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Carla Sozzani’s 10 Corso Como Comes to New York

The beloved Italian concept makes its long-anticipated Stateside debut.

Carla Sozzani Photo: Courtesy 10 Corso Como

Even if the name 10 Corso Como doesn’t immediately ring a bell, its look definitely will. Think of any store that mixes art, fashion, and food—less basic boutique and more full-on hangout spot—and it is likely following a model pioneered by the shop Carla Sozzani opened in Milan in the early 1990s. The boutique charted the course for the concept store, and over the past three decades, Sozzani has taken the formula she nailed in Milan around the world, opening one successful 10 Corso Como after the next. And now, she is finally putting down roots in New York City, opening the boutique’s fourth outpost in the Seaport District earlier this week.

“I never really thought I would open in New York,” Sozzani explains, “but then I saw the [Seaport] space…the whole atmosphere was human and different, it has a history, and things felt right.” This space, a sweeping warehouse on Pier 17 that served as a fish market for the majority of its life, has been transformed by American artist Kris Ruhs (who is also Sozzani’s longtime partner) into 28,000 square feet of retail gold.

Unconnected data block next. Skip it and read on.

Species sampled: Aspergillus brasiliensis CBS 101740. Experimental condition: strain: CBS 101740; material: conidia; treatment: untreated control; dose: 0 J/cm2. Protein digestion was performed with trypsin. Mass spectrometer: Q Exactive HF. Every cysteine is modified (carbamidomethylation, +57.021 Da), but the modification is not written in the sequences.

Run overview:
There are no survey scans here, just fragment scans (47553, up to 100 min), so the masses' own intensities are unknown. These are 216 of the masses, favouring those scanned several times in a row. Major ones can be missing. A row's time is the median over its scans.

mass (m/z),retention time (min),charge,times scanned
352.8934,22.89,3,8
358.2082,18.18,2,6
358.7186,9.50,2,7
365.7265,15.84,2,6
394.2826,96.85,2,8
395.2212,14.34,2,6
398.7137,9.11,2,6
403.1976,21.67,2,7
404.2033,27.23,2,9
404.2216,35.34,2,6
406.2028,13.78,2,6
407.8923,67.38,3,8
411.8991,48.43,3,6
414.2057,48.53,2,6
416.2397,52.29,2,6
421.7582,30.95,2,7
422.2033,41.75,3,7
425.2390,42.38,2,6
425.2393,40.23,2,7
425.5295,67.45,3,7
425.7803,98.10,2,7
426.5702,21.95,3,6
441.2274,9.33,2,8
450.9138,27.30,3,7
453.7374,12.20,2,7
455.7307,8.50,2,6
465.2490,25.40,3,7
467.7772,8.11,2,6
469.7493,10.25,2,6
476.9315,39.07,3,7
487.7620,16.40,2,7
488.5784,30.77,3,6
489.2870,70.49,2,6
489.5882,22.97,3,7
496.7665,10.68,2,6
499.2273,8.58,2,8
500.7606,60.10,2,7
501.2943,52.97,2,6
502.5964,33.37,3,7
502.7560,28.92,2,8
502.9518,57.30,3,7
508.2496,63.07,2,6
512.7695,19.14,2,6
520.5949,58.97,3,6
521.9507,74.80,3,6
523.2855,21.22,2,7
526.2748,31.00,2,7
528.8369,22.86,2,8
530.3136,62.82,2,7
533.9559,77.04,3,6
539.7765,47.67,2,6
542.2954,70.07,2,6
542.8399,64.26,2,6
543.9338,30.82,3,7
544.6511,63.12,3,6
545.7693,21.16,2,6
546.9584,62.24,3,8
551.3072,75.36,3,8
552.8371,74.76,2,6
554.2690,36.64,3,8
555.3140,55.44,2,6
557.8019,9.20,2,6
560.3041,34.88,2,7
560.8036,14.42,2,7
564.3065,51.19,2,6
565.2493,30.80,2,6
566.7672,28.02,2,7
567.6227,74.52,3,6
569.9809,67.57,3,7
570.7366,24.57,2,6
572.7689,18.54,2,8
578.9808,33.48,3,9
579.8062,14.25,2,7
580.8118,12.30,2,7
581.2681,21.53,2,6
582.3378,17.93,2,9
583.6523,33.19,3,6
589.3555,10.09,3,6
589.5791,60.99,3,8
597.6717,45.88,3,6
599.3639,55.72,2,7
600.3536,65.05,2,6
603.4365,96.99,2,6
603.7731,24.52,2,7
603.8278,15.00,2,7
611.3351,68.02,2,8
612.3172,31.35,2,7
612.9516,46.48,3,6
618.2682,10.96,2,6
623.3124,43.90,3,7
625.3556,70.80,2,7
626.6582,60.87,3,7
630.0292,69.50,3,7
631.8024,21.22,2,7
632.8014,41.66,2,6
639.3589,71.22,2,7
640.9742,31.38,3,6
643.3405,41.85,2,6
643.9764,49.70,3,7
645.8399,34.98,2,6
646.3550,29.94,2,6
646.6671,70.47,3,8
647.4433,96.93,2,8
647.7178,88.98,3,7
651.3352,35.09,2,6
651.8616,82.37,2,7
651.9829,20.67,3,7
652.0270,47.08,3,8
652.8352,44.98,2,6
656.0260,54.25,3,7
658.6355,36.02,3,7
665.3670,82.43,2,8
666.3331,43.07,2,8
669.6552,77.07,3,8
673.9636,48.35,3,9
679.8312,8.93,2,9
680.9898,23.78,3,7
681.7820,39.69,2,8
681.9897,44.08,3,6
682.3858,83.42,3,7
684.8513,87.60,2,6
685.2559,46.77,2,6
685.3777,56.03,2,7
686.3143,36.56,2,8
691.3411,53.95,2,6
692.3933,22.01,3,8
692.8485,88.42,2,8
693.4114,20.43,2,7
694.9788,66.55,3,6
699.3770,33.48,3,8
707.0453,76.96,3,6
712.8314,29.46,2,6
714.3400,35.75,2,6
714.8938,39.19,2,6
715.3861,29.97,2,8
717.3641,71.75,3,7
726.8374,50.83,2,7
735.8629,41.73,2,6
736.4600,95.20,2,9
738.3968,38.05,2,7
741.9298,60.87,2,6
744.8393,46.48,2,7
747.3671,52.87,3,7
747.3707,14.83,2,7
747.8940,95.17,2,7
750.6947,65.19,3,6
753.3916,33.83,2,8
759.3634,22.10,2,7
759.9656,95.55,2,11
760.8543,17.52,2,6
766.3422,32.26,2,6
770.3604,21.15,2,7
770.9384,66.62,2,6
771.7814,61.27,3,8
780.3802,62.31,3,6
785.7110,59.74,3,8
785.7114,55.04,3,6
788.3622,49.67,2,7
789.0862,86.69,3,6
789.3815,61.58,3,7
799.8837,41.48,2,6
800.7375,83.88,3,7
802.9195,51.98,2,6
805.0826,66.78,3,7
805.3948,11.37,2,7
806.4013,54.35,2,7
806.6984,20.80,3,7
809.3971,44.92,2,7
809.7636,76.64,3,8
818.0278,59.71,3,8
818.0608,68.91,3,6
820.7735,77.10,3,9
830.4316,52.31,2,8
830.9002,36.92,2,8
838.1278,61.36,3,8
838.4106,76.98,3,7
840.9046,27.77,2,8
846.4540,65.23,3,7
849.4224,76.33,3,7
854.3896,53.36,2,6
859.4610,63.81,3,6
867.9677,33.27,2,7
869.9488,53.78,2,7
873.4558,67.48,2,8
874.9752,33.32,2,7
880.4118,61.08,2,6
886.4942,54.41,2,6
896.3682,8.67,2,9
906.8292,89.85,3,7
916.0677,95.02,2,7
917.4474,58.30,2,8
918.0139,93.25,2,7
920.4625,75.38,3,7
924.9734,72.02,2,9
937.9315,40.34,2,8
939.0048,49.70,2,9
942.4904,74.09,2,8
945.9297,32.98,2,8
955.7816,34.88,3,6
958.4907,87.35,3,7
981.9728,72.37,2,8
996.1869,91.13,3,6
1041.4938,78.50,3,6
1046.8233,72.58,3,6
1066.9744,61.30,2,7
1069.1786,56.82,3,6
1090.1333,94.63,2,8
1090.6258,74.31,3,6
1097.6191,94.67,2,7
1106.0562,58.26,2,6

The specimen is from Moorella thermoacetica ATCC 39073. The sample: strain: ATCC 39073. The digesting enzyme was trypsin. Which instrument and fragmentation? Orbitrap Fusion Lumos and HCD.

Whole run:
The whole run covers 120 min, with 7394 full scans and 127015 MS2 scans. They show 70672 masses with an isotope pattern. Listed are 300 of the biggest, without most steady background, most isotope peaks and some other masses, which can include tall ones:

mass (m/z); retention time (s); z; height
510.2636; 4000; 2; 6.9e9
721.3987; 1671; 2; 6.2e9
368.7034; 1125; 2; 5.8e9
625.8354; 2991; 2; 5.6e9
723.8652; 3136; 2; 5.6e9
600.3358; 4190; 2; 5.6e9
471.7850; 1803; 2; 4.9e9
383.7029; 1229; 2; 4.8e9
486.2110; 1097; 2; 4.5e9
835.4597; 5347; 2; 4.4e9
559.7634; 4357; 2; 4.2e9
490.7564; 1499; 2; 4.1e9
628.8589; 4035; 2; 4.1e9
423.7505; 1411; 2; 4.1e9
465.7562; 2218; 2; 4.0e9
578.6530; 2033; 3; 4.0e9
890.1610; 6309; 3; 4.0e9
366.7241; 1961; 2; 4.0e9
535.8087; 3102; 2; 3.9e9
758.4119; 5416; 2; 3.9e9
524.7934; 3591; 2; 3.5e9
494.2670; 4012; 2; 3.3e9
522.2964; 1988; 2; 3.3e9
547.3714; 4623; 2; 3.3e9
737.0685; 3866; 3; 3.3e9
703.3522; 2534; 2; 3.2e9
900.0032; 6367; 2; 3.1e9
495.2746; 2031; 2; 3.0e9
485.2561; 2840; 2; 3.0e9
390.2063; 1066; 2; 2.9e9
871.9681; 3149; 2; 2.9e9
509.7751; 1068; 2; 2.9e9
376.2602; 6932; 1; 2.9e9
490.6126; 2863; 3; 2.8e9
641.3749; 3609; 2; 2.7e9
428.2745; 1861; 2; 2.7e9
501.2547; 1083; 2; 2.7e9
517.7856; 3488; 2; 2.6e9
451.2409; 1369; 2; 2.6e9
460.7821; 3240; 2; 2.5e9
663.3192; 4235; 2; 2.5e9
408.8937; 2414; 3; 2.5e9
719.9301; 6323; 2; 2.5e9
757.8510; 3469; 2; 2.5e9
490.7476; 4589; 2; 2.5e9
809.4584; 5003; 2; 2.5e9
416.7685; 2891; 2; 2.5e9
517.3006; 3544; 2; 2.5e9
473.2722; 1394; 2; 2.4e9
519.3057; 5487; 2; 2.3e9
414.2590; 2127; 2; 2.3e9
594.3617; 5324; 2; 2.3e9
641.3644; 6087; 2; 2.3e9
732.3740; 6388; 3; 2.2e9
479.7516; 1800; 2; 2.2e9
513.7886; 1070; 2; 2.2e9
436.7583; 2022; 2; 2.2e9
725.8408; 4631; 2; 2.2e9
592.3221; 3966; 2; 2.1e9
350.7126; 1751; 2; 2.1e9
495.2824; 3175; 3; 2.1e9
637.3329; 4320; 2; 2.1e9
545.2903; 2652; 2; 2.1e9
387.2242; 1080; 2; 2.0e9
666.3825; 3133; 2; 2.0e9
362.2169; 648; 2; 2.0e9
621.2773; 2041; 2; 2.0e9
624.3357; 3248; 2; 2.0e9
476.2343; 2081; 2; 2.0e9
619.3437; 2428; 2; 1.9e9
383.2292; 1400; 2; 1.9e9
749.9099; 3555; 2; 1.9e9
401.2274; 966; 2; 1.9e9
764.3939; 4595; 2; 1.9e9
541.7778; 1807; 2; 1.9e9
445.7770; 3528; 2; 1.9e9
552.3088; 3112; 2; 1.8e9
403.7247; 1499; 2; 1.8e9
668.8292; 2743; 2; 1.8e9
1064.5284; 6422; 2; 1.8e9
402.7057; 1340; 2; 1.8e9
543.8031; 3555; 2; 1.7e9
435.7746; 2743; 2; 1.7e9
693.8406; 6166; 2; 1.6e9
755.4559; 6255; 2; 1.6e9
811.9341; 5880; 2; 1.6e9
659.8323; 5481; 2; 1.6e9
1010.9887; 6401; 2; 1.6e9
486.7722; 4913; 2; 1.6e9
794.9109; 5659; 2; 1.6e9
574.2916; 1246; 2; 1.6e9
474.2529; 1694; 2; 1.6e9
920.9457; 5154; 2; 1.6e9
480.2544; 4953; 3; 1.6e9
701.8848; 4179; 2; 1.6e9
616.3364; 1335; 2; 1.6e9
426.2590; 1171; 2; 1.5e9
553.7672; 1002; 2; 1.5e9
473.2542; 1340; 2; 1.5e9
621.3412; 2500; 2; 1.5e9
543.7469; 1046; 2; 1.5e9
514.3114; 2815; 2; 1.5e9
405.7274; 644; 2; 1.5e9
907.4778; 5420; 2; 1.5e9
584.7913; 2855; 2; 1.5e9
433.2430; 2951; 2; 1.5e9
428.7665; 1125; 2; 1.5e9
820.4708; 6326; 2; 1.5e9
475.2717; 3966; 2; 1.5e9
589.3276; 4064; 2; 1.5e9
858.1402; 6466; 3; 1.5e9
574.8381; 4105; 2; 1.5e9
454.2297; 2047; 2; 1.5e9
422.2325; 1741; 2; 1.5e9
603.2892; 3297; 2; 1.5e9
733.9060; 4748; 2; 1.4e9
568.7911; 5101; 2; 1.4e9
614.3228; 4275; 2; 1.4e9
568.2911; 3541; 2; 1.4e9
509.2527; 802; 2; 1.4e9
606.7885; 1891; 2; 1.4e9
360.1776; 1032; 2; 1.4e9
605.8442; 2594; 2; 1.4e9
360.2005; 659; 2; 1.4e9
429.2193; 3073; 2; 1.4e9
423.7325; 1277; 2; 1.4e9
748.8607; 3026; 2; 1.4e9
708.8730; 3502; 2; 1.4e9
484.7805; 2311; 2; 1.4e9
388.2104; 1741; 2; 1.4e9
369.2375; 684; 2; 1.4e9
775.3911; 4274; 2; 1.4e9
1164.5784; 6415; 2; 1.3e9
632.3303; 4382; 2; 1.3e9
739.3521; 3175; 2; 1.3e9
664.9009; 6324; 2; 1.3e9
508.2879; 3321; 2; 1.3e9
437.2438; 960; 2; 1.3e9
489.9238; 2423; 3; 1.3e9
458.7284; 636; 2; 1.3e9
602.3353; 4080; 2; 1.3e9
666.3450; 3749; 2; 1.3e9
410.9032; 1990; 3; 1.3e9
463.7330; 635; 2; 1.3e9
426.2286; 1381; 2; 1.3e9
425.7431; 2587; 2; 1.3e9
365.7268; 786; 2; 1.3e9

10 Corso Como

A selection of clothing at the new Corso Como store.  Photo: Courtesy 10 Corso Como

Though the boutique puts the racks of Alaïa, Comme des Garçons, and Calvin Klein on tempting display, that’s not fully the point. Its primary goal, instead, is to be a place where people want to spend an afternoon. There’s a selection of limited-edition coffee-table tomes to flip through, a café where you can map out shopping strategies over an espresso, and a sun-soaked courtyard. “I was an editor at a magazine for almost 20 years,” Sozzani says of the impetus behind the brand, “and I felt [at the end of my career] that my work there was the work of solitude, so I wanted to create a living magazine, one in the image of my life, one where I could have a conversation with people.”

Sozzani’s ability to spark conversations around fashion, art, and culture is what makes 10 Corso Como the type of boutique that will anchor the transformation of Lower Manhattan neighborhood into a creative hub (openings like the Mr. C Seaport hotel and restaurants by Jean-Georges Vongerichten and David Chang will help, too). “It feels a bit like when we first opened in Milan,” Sozzani says. “We were in an area that nobody considered to be anything—people thought we were crazy.”

10 Corso Como

An expansive display of art objects and accessories in the new shop.  Photo: Courtesy 10 Corso Como

The chic devotees Sozzani has picked up over three decades of running 10 Corso Como will certainly spur the transformation. You never know who you might meet while contemplating a bold trench from cult-favorite brand Alyx, or taking a quick spin through the photography gallery in between meetings in the Financial District. And that’s exactly what she’s planned: The store is meant to be a space where inspiration and ideas flow in seamless, unexpected ways. “For me, everything is inspiring. I don’t see boundaries,” she says. “It’s all art; it’s all beauty. There is beauty everywhere.”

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